Ending Detention and Supporting Right to Work.
Over the past eighteen months, our Lift the Ban team has been campaigning for the right to work for people seeking asylum. Led by Jay Kramer, it has been very active, securing support from both Hastings Borough Council and East Sussex County Council, contributing to the national meetings of the Lift the Ban coalition, and working locally to advance this issue with media coverage, representations to elected representatives, and public events. We continue full steam ahead with this campaign, noting that even now in our current Covid-9 crisis, people in the asylum system with medical qualifications are still denied to right to work despite proclaiming as visibly as they can that they want to help.
Our campaigns team is now taking two further initiatives: first, joining the national campaign to end indefinite immigration (campaign lead Felicity Laurence), and second, with these two areas of focus, to join national initiatives to influence the delayed Immigration Bill which must this year go through Parliament. This is a chance to build upon considerable work throughout the UK over several years to gather cross-party support for some desperately needed changes to Home Office policy, highlighted in the past two years by the revelations of the Windrush scandal. Windrush exposed the injustices meted out to British people who became caught up in, and victims of, what many have argued as a Home Office culture of disbelief and in the view of many, the outright and systemic cruelty of its infamous Hostile Environment (see discussion of this in light of Windrush here and a brief history of the Hostile Environment here). What has also become evident was that thousands of other people also suffer the same grave injustices as they (entirely legitimately) seek asylum from places of war, poverty and persecution.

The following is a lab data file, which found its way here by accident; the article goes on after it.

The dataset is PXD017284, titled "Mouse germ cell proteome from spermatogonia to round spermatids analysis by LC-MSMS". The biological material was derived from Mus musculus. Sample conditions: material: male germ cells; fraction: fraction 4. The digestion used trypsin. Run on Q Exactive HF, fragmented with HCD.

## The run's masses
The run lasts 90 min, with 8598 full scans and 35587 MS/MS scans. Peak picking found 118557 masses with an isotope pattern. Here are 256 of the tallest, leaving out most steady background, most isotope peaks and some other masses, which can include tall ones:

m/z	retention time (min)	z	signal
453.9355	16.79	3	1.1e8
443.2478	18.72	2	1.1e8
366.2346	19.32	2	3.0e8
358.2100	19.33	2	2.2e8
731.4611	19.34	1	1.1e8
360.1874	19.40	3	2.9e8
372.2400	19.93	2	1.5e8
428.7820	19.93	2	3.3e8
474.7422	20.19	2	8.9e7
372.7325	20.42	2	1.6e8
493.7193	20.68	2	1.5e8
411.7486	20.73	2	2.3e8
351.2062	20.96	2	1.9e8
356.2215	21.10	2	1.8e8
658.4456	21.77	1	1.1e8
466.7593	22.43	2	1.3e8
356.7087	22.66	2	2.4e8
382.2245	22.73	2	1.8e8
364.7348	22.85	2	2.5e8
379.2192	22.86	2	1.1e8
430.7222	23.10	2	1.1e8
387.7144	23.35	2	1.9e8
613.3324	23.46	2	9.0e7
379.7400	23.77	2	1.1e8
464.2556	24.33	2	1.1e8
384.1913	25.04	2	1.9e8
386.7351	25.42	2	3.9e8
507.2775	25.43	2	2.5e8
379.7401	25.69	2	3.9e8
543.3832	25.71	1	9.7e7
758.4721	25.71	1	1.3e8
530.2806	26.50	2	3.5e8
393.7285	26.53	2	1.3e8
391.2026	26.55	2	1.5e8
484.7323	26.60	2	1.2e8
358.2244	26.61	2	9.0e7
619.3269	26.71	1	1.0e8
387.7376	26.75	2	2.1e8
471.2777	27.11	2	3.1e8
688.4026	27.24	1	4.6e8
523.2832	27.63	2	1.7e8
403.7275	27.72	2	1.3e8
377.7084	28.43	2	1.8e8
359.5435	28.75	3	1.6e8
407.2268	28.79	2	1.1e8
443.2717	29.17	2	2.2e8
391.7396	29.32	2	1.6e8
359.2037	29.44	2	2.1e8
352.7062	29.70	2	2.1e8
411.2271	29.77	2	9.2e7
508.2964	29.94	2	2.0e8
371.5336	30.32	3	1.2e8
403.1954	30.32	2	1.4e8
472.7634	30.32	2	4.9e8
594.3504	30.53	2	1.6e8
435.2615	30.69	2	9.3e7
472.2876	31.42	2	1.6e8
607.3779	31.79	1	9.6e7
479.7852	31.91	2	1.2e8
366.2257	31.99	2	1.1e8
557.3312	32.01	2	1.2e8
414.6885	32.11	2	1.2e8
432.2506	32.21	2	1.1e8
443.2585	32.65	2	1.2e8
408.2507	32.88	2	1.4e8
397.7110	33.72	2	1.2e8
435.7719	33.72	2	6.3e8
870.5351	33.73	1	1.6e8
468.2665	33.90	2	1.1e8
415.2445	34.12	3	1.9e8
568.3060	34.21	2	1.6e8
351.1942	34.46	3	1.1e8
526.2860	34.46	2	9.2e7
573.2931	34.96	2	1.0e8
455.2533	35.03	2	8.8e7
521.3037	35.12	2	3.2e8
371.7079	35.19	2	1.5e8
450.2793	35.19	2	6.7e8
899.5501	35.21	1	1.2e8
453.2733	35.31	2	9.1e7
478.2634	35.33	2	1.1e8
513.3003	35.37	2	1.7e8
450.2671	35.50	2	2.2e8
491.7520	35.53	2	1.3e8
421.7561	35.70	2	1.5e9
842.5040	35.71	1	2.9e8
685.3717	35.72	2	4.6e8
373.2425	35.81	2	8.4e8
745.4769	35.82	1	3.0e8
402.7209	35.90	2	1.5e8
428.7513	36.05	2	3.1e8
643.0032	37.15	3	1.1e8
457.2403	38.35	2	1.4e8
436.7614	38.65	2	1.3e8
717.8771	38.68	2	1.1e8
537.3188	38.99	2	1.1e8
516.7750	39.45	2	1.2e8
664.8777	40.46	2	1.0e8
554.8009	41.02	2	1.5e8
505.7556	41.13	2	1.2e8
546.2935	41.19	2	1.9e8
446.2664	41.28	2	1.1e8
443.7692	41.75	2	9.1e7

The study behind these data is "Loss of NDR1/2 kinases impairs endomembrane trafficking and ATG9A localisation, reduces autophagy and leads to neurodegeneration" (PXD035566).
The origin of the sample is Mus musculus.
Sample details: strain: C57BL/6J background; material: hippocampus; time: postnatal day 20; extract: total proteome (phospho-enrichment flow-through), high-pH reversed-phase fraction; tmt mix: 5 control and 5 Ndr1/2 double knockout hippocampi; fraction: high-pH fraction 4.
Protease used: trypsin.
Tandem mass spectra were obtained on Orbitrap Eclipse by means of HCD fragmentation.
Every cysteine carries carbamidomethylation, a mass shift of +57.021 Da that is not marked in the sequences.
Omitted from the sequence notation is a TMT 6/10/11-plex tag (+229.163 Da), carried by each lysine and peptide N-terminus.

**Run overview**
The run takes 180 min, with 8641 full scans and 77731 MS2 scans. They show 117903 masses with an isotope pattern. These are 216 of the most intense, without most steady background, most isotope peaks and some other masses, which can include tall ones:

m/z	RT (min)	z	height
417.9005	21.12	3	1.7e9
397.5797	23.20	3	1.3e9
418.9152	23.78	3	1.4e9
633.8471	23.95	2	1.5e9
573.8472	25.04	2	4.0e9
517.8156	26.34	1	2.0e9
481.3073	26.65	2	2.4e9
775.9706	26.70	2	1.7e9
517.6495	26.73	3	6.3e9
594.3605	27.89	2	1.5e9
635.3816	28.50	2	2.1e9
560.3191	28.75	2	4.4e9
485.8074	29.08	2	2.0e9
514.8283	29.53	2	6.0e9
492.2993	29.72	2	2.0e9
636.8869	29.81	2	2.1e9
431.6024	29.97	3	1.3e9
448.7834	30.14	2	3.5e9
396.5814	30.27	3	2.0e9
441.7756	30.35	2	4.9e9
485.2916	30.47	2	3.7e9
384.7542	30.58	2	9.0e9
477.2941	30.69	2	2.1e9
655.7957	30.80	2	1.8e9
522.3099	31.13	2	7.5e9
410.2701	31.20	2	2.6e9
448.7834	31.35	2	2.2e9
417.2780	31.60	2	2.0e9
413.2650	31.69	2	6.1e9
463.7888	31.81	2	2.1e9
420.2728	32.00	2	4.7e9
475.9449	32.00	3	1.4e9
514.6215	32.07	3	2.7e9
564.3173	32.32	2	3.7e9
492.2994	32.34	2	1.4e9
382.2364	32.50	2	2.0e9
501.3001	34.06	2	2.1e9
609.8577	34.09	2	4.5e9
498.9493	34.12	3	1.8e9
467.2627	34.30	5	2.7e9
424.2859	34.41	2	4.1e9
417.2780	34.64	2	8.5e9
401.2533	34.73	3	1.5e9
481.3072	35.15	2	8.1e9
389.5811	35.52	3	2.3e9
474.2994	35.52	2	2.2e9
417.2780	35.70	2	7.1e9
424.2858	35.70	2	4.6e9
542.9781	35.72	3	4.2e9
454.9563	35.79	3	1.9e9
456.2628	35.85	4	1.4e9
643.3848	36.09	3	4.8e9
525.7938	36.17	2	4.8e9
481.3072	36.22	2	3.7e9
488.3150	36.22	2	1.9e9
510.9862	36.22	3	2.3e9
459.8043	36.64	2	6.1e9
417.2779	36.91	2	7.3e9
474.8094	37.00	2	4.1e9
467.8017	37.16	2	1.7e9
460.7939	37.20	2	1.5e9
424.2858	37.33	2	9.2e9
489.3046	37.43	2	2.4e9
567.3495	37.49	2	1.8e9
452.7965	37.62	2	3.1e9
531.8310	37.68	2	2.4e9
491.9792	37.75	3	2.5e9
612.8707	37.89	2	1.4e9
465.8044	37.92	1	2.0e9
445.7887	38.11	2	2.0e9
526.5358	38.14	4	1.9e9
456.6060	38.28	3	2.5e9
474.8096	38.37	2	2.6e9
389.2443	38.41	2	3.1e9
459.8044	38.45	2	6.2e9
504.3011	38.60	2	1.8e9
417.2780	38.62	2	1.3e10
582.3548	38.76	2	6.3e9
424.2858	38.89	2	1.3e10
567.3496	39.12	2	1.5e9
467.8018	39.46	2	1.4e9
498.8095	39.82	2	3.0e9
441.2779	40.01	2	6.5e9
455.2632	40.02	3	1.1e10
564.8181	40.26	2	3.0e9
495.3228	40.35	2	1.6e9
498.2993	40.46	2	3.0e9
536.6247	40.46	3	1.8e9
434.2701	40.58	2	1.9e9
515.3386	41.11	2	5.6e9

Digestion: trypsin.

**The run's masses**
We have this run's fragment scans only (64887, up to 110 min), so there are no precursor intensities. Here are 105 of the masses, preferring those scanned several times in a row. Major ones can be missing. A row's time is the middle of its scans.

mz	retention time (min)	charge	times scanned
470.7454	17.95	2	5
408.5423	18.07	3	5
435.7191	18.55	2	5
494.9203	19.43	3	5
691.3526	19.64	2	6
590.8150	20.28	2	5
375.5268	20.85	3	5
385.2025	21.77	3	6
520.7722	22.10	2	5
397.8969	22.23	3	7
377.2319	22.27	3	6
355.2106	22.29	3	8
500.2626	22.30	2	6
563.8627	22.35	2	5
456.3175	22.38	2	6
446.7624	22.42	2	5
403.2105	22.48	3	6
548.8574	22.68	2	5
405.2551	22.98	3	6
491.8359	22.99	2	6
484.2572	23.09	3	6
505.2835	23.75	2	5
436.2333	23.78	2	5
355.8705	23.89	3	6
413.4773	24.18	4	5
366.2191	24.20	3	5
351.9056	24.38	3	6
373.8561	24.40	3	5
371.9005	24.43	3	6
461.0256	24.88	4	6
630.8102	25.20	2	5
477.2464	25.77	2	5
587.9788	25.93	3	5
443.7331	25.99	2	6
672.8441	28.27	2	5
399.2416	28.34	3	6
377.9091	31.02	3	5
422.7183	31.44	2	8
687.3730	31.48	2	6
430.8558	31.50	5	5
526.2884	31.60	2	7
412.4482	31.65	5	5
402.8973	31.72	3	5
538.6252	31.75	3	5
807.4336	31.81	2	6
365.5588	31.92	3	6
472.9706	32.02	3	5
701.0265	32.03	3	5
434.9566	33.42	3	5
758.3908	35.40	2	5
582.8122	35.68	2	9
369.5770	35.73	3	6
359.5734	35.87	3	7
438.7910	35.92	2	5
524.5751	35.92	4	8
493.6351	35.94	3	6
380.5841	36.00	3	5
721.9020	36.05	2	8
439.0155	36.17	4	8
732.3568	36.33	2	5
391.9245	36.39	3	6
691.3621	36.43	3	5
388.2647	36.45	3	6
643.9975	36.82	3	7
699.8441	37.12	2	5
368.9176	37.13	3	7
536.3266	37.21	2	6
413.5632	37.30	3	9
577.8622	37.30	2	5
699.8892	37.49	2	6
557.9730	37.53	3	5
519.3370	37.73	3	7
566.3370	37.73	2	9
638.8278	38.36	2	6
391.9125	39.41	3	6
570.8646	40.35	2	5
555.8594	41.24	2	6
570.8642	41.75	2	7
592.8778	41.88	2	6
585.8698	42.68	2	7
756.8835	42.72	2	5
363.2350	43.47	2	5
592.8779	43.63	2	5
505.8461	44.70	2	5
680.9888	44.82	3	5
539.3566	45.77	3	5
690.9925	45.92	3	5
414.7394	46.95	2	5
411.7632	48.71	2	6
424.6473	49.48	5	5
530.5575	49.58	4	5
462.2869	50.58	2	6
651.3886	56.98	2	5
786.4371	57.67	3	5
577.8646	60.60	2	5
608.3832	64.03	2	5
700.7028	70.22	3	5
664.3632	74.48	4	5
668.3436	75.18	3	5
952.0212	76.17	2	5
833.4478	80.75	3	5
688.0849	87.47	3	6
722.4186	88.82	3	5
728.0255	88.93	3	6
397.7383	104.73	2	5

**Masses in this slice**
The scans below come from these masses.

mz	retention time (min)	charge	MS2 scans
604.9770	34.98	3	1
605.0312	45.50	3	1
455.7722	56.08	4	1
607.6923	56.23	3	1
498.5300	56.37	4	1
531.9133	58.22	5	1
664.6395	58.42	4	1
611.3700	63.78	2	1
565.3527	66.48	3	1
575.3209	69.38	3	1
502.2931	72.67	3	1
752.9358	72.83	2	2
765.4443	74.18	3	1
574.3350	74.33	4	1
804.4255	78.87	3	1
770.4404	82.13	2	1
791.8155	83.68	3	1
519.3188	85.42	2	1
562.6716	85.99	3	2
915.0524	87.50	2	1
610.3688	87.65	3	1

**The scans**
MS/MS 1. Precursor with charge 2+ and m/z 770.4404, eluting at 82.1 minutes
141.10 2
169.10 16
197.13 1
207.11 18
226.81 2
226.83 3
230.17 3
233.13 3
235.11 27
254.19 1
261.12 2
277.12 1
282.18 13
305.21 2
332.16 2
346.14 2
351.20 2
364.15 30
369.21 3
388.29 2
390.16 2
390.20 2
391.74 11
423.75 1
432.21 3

People from all kinds of political backgrounds have expressed support for a number of policies that would help Home Office policy to become more humane, including:
- the right of young people arriving here to bring their immediate families (family reunion)
- the right of people waiting often for years for their claims to be processed, to work if they wish (which almost all of them cannot do)
- and the ending of indefinite detention, in which up to 30,000 people every year are detained, with no release date given, pending deportations that may or may not in fact be lawful. It is these two latter campaigns on which our Hastings team will be focussing.
We also support ongoing campaigns as these arise; currently, to promote a narrative of welcome along the south coast for people coming in small boats from Northern France to seek refuge here, and Refugee Action’s call to write to MPs to ask the HS urgently to increase financial support for people seeking asylum – many of whom simply cannot survive on the current allowance of just over £5 per day; see more here.
Please read further here for our introduction to our Ending Detention Campaign
And this valuable Introduction to immigration detention – its history, and current policy and practice, by Irfan Chowdhury, HCoS Web Administrator and researcher.
For an overview of urgent Corona-related issues arising now, and discussion of the importance of the Immigration Bill, see the Webinar on “Corona Virus and Migration: What’s happening and where next?, co-hosted in April 2020 by New Economy Organisers Network (NEON) and Joint Council for the Welfare of Immigrants (JCWI).